HARRISBURG – Leaders of the House Republican Caucus issued the following statement regarding recommendations issued after a grand jury investigation into a former member.
“The House Republican Caucus has not wavered in its zero-tolerance policy toward any instance of sexual abuse or harassment. As is shown by this example, we took swift action against our former member and fully cooperated with any request from law enforcement.
“Our House rules regarding sexual harassment, written and adopted by both House Republicans and Democrats on Jan. 1, reflect the gravity of these cases. Those rules, including expulsion proceedings, would apply to any complaints against current members. The rules were developed by both Republican and Democratic staff and attorneys after extensive review of Equal Employment Opportunity Commission best practices. The rules are always available online for the public to see and in many cases already meet or exceed the recommendations of the grand jury:
• The grand jury recommends an independent, centralized office with subpoena power to investigate alleged misconduct.
o The House Committee on Ethics holds these powers. It acts independently, equally bipartisan and free of House or caucus leadership, to investigate claims of sexual harassment against House members and House officers. The committee has subpoena power and can recommend censure, expulsion or the denial of other privileges granted to members.
• The grand jury believes confidentiality is paramount in any investigation and any interference in an investigation should constitute a criminal offense.
o Confidentially is clearly stated in the processes of the adopted rules. Protecting the identity of the victim is enshrined in the rules. Additionally, the rules state the victim and any witnesses are protected from any retaliation.
• The grand jury recommends if an allegation could carry criminal liability, the Legislature should immediately refer cases to law enforcement.
o Our caucus has not hesitated in contacting law enforcement at the first sign of criminal wrongdoing and has participated in any relevant criminal investigation as our own internal investigative processes play out. This is specifically explained in the Ethics Committee rules.
The grand jury report states a clear definition of sexual harassment is not available to staff or members. This is incorrect. A definition of sexual harassment is available in Rule 1E of the House Rules.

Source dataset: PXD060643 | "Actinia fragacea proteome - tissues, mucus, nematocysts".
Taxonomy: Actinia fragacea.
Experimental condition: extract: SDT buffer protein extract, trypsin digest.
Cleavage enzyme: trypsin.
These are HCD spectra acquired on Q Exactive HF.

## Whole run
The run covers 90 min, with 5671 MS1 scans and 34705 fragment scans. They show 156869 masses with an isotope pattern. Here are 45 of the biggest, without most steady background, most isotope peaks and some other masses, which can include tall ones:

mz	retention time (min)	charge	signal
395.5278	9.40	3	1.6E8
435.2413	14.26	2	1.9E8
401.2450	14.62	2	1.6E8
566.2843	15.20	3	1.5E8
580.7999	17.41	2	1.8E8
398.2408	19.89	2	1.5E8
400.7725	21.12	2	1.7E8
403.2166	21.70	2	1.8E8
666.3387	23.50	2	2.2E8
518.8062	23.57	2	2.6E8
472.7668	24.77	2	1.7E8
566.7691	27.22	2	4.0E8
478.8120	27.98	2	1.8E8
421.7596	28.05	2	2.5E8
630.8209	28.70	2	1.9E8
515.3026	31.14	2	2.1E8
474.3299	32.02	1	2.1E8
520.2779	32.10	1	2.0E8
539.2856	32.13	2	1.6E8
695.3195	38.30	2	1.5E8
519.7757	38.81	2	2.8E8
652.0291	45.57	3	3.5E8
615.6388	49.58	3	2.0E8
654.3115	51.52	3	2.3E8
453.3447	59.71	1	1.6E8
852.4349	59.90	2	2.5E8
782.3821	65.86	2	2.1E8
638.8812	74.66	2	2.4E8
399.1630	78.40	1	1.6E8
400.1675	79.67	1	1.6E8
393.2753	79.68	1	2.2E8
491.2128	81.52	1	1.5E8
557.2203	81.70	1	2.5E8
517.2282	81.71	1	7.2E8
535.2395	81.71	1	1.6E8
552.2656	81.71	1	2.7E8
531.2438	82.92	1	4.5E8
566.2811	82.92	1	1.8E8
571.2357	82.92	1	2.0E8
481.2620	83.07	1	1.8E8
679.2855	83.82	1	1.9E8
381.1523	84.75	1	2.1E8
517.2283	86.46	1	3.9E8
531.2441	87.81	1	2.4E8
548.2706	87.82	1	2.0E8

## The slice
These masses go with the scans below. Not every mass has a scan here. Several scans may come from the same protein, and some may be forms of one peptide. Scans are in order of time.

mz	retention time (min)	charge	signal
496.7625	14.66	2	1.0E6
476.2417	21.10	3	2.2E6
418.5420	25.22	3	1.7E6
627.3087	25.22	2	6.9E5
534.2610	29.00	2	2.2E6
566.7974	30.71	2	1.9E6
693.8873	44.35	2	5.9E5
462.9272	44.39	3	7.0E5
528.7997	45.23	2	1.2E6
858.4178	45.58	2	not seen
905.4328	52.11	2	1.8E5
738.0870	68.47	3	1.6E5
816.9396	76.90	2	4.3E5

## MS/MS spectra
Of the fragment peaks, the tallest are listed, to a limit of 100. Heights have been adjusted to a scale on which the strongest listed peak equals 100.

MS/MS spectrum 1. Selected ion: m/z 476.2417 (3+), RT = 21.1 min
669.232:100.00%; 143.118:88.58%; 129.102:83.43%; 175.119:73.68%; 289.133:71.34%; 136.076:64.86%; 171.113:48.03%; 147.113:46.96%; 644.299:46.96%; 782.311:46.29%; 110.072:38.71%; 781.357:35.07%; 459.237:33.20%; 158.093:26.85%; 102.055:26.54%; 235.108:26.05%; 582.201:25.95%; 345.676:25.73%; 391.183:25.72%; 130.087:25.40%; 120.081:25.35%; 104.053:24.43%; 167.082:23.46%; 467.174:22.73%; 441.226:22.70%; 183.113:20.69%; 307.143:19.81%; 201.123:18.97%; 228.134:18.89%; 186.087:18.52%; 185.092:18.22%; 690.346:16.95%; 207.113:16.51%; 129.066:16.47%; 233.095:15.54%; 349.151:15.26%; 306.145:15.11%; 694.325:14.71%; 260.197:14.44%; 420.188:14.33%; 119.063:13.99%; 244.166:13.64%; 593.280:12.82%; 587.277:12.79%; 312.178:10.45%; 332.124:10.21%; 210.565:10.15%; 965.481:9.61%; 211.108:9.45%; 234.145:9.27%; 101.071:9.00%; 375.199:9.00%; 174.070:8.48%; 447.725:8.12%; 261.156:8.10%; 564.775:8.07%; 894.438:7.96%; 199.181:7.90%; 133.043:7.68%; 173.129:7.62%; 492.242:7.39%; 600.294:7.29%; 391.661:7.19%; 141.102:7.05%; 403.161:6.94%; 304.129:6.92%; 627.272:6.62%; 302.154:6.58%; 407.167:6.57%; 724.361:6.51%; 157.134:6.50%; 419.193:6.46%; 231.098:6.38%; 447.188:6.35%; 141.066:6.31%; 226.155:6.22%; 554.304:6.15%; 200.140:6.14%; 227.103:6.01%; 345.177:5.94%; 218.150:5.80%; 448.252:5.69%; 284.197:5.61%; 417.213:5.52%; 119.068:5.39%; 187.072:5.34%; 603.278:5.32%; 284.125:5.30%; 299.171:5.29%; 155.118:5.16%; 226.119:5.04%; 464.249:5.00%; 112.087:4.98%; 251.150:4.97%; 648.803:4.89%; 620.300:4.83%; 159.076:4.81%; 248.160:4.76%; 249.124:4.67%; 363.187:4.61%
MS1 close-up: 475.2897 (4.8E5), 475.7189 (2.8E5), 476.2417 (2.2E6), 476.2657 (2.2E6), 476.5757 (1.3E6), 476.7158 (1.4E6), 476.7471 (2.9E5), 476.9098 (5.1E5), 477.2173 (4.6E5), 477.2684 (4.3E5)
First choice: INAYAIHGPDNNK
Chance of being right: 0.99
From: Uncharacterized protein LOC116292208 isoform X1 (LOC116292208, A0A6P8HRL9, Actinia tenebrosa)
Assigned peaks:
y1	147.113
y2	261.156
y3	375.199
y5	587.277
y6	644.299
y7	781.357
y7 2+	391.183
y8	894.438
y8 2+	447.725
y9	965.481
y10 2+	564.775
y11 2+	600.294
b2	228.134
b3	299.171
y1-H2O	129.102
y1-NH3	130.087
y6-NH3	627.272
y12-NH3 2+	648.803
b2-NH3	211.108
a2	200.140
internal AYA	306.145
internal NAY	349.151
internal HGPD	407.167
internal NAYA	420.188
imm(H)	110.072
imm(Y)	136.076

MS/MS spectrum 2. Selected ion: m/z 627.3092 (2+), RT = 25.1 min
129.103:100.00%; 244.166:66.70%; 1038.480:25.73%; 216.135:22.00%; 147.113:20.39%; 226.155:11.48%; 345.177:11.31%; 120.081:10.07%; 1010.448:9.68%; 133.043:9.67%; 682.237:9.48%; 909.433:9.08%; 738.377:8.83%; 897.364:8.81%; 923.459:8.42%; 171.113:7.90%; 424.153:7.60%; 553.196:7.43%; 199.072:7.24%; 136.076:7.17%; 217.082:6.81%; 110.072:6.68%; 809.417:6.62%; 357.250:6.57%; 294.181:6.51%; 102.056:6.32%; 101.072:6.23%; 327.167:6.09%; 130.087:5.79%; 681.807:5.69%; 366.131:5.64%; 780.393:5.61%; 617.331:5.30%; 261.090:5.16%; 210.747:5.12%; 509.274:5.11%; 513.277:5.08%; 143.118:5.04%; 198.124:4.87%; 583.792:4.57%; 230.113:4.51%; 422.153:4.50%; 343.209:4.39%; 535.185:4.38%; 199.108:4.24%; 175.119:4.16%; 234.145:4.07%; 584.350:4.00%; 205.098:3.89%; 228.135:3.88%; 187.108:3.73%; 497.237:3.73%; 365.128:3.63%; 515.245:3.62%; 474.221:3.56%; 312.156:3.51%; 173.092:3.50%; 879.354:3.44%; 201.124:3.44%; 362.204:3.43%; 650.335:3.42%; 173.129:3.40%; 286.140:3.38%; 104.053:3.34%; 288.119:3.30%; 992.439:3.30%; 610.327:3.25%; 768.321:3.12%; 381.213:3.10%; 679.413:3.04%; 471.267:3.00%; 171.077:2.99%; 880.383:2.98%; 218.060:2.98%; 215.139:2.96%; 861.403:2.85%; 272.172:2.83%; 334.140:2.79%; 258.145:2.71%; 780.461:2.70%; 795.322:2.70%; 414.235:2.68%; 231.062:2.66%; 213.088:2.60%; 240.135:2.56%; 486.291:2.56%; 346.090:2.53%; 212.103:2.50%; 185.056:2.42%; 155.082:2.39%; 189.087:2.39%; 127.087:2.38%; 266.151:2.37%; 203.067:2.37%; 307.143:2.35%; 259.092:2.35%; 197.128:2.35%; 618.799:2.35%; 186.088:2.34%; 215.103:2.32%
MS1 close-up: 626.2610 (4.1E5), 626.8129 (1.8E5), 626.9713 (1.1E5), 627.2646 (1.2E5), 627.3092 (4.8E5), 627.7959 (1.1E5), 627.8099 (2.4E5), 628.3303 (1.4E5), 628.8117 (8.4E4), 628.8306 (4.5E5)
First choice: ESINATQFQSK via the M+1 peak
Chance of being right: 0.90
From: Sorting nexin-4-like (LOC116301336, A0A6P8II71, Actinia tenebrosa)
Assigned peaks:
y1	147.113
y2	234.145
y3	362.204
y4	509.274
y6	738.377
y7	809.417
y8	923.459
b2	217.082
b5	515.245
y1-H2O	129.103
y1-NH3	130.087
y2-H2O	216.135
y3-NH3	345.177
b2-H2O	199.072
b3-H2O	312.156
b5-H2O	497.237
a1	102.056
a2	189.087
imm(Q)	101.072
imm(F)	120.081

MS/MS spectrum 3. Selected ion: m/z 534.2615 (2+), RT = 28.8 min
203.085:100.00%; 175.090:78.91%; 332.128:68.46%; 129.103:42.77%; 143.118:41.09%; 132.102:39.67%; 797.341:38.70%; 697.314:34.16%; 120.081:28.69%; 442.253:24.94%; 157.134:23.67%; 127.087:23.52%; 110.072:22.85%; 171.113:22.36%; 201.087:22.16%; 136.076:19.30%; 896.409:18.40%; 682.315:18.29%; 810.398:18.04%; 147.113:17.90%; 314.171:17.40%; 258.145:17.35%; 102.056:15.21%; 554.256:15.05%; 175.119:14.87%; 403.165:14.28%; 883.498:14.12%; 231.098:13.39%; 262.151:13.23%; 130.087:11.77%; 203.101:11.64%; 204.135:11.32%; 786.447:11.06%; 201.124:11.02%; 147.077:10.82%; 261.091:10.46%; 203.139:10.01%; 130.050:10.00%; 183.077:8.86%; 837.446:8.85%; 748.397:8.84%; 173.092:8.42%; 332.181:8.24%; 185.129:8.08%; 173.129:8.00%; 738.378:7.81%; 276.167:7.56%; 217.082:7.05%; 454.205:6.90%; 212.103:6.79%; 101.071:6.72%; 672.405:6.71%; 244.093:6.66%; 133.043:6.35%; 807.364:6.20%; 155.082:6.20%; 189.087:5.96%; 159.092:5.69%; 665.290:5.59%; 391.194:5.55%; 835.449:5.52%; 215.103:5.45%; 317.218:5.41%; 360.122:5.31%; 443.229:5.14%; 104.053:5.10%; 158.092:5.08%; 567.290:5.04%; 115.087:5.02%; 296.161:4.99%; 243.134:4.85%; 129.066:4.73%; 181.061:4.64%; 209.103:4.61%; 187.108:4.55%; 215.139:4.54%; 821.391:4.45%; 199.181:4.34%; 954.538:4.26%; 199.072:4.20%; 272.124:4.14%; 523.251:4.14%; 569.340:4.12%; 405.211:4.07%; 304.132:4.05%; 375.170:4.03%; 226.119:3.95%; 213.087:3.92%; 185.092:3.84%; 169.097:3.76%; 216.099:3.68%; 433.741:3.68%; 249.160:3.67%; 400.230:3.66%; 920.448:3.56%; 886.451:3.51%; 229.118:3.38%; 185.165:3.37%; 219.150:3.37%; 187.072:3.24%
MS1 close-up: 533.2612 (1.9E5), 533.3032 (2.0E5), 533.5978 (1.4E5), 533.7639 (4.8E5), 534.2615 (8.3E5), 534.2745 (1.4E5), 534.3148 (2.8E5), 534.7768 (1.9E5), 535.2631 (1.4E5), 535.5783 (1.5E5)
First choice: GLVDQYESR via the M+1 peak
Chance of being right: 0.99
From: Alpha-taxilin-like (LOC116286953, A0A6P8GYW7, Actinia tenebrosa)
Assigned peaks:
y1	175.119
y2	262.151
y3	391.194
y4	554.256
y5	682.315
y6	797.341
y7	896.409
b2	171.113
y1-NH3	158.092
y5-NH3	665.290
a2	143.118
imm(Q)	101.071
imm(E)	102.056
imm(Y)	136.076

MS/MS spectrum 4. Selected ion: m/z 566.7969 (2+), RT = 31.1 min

Further, last year the House adopted House Resolution 829
, which directed the Joint State Government Commission to bring to light instances and accusations of wrongdoing related to sexual harassment throughout state government. The commission’s final report showed issues stretching far beyond the Legislature. We continue to work on addressing these issues that impact far too many people across all of state government.
We recognize more can be done to empower victims to come forward and ensure perpetrators are held accountable. Members from both sides of the aisle have offered proposed changes to our House Rules, including, but not limited to, expanding the scope of sexual harassment rules to cover circumstances related directly to the accused’s office or employment. This idea, and others, are being discussed and examined by relevant committees and members.
Our caucus remains committed to providing a workplace free from all forms of harassment and will continue to work hard to achieve that goal. We offer these comments because we take any and all instances of harassment seriously and are disappointed the gravity of our actions to address the problem was not properly explained to the grand jury. House Republicans have made significant improvements in recent years to address how accusations are investigated and continue to stand behind our actions to do everything in our power to eliminate sexual harassment and abuse.”
House Republican Leaders
Pennsylvania House of Representatives
Media Contact: Mike Straub